Great Coffee -- It's Not an Accident (Part 3)

Here is the third installment from my future shop's Facebook page...

So what's the big deal with specialty coffee? What separates it from the coffee you find on the shelf at the supermarket? Why do some people (including me) feel it is worth the extra expense to buy fresh, roasted coffee beans that have yet to be ground?

Well, let's start by talking about coffee as a plant. There are two basic kinds of coffee: robusta, and arabica. Robusta currently makes up anywhere from 70% to 90% of the world's total coffee crop production. The reasons for this are simple: Robusta coffee is, well, robust. It requires less care, and is more disease-resistant and drought resistant than its cousin, the arabica coffee plant. Robusta grows well on the plains, and produces large crops each year. It is a stable commodity in the world market. Arabica coffee plants, on the other hand, grow best at high altitudes, in areas less accessible to modern farming equipment, and are very sensitive to soil ph levels, rainfall, and disease. Arabica coffee farming is just high maintenance, and costs in production are higher.

In today's American supermarkets, Arabica coffee is swiftly becoming the most popular, due to the preference the public has shown for its flavor. This was not always the case. Because robusta was so much easier to produce, large coffee roasting companies used robusta as the foundational ingredient in their coffees. Indeed, in Europe today, robusta is a staple in European espresso blends, where robusta and arabica beans are roasted, tasted, then mixed together to achieve a balanced flavor profile.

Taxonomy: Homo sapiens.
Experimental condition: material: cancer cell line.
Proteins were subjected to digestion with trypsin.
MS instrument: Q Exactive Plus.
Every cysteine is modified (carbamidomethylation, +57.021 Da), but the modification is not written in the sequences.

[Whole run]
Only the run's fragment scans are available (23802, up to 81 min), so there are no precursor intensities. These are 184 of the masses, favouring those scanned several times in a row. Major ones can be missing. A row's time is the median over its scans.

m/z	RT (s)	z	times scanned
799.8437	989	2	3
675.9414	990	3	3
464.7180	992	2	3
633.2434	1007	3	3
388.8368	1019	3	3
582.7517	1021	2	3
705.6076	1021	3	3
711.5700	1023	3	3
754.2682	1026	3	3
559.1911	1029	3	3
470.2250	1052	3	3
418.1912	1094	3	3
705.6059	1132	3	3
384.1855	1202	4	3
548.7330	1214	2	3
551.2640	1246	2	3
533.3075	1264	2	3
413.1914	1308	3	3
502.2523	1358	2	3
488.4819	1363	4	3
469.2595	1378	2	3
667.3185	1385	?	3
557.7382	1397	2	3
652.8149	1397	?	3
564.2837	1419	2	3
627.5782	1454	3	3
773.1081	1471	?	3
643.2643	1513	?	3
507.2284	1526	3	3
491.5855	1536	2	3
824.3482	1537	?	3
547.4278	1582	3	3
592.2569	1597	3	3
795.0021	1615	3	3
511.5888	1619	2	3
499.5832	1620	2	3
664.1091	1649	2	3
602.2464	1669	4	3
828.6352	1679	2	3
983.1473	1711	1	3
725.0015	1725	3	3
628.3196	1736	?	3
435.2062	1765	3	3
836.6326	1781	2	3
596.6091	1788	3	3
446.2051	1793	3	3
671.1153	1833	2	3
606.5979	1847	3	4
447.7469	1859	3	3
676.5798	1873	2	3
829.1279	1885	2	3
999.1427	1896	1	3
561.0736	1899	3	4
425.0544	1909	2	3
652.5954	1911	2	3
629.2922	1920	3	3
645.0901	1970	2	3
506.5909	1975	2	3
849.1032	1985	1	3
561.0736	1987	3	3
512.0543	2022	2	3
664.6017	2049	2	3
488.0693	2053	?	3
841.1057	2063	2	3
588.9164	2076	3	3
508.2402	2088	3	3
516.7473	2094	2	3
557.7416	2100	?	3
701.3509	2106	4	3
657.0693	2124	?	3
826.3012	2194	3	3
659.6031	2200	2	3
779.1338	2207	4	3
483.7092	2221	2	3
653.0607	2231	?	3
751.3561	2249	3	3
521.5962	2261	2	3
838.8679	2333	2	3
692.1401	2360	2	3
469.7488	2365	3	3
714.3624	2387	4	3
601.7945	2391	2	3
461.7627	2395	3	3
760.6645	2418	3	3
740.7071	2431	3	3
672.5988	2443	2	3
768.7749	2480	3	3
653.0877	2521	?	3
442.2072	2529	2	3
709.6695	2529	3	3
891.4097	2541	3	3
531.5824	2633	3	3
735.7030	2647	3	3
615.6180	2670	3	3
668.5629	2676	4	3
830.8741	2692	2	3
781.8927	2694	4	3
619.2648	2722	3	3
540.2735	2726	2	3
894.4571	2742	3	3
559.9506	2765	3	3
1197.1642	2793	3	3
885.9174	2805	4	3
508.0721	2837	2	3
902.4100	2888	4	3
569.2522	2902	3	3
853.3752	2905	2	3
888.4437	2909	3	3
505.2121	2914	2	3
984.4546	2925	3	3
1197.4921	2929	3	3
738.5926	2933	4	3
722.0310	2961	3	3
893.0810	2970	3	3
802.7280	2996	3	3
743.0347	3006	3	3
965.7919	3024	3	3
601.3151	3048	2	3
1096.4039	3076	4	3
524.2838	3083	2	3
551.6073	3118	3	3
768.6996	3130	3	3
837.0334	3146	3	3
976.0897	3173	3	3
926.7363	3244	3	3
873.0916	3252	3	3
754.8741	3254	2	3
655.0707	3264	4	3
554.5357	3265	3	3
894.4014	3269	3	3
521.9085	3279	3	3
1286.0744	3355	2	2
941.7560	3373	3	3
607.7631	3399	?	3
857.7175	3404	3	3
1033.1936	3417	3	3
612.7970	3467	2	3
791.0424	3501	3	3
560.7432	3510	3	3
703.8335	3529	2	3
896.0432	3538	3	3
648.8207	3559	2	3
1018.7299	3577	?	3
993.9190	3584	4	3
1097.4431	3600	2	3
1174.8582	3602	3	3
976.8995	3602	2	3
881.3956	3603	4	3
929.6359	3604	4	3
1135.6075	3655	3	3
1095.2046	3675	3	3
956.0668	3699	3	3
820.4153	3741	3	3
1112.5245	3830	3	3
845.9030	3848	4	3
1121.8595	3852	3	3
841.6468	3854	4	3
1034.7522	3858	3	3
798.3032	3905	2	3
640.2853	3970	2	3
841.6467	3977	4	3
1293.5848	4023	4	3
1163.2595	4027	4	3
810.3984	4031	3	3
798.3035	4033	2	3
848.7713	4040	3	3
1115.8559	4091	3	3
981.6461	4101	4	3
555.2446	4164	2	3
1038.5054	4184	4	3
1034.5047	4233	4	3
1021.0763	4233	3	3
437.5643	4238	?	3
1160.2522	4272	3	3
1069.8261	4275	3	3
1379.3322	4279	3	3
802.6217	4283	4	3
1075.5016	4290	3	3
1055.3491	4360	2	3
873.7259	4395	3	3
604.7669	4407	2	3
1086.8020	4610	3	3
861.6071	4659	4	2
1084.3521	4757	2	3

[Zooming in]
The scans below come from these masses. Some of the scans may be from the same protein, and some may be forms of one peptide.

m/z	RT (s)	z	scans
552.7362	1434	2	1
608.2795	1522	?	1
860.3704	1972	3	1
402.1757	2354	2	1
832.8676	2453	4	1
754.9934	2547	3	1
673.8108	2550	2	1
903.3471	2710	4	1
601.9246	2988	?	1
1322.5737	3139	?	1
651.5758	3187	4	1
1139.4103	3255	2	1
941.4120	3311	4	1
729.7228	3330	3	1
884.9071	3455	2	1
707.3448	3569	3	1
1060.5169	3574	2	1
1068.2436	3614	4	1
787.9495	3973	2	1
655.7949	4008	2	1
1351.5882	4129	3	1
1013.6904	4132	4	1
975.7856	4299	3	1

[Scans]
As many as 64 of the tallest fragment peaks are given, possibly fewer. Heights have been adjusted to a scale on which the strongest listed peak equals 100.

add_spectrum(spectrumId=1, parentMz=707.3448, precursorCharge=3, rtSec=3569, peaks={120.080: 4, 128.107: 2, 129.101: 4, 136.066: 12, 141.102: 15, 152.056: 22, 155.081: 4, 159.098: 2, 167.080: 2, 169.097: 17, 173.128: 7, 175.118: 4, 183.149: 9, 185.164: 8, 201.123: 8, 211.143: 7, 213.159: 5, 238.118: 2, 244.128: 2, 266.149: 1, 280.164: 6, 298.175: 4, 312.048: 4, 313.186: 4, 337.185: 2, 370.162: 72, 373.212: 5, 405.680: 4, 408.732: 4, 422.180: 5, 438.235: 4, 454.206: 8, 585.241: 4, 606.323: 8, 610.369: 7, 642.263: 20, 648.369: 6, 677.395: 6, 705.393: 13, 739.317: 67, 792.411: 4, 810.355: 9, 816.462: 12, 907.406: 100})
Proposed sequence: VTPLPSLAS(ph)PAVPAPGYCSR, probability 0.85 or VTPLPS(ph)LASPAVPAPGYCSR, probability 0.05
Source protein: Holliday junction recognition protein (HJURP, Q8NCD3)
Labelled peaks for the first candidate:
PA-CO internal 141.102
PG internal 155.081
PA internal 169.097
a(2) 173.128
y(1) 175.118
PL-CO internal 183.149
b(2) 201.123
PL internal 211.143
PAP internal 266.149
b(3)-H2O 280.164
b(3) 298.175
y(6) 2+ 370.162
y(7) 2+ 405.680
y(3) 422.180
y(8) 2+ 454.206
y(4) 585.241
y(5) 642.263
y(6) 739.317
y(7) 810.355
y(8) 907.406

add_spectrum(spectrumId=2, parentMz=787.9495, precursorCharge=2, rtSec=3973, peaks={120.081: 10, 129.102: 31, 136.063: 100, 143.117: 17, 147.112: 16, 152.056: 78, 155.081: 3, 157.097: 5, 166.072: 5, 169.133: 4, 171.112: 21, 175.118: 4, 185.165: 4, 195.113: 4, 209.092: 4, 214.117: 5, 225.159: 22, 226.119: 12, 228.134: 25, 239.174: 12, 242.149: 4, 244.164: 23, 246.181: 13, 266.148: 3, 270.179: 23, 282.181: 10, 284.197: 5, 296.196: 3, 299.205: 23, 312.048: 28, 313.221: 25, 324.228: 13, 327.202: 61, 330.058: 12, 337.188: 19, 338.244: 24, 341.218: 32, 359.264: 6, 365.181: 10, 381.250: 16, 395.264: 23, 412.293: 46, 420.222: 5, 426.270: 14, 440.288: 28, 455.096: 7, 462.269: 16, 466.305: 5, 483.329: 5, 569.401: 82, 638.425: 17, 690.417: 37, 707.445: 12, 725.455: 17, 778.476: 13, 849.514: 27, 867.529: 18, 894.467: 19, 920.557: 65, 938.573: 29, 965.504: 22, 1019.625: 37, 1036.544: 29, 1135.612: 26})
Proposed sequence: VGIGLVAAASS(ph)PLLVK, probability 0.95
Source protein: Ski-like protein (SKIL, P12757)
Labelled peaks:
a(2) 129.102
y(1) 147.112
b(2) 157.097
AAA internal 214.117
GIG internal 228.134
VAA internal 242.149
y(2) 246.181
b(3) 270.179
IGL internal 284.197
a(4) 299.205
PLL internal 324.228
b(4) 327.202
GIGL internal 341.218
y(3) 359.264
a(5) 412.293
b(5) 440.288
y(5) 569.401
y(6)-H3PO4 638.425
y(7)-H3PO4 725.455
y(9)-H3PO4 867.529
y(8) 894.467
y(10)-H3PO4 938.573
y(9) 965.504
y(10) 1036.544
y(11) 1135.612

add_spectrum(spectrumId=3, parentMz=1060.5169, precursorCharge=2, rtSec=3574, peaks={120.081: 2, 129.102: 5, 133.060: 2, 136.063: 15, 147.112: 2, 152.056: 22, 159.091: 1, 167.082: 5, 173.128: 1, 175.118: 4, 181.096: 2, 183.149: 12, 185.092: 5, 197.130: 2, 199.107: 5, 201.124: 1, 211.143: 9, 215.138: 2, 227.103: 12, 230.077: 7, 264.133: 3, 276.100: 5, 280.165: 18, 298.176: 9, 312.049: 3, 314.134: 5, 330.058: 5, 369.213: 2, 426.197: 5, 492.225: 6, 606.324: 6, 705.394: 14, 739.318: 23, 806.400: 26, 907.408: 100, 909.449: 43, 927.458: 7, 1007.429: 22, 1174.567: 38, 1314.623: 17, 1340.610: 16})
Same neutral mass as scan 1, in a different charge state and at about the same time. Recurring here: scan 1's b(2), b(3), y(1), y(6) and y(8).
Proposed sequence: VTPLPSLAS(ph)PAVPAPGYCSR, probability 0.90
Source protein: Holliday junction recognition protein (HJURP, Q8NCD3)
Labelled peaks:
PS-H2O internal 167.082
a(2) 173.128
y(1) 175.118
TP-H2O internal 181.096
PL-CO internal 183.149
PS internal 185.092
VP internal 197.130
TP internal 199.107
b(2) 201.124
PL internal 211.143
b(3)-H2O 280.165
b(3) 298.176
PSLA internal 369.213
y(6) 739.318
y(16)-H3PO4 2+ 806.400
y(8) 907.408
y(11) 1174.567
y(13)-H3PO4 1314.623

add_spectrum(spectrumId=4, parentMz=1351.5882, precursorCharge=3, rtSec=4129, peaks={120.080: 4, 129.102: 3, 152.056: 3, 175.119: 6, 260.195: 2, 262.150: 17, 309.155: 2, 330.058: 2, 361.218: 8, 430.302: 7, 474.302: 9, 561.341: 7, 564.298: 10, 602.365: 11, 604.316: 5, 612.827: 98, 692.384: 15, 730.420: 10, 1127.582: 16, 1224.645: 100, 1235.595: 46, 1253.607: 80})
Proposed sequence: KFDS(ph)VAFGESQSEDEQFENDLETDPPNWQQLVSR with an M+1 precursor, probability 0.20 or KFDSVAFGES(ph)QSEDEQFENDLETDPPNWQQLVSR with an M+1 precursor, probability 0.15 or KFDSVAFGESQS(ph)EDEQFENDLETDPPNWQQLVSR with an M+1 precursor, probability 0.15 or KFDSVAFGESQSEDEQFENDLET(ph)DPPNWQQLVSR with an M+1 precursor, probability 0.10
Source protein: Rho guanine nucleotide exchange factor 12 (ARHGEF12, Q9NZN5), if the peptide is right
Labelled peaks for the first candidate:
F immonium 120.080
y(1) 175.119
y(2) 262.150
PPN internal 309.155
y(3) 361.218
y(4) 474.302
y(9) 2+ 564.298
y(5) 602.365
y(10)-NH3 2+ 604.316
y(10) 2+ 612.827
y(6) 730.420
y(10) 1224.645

In the United States, as well as in other countries around the globe, arabica coffee is considered superior to robusta, due to the considerable difference in flavor. The wonderful thing about arabica coffee is the sheer variety of flavor possibilities, due to soil acidity, altitude, rainfall, harvest and processing methods, shipping and packaging processes, and roasting processes. For instance, a specialty coffee roaster may include information on the package of fresh, roasted, beans you are holding in your hand. That information may include: country of origin, region of origin, FARM of origin, altitude at which grown, processing method, etc. (And a truly "enlightened" roaster will include the "Roasted on" date, so you will know how fresh it is.) The wonderful thing is, two separate roasters can offer coffee from exactly the same place, the same batch of processed coffee beans, and due to their roasting process, may produce different flavor profiles entirely.

In most supermarkets, the most information you can find is the basic geographical region of origin, and the "sell by" date, which is often WAAAAY too long for the coffee to remain fresh. If I can find whole bean coffee, with a sell by date at least 6 months away (a year is better), I am willing to risk trying it. If it is already ground, I won't waste my time. Grinding fresh, and brewing immediately, is by far one of the most critical elements in enjoying a great cup of coffee. We will talk about grinding procedures later.

I still have not explained the different ways the coffee fruit is processed to access and dry the coffee beans. This is so important to what you taste in your cup, I am going to dedicate a separate note, just for that.

So until next time....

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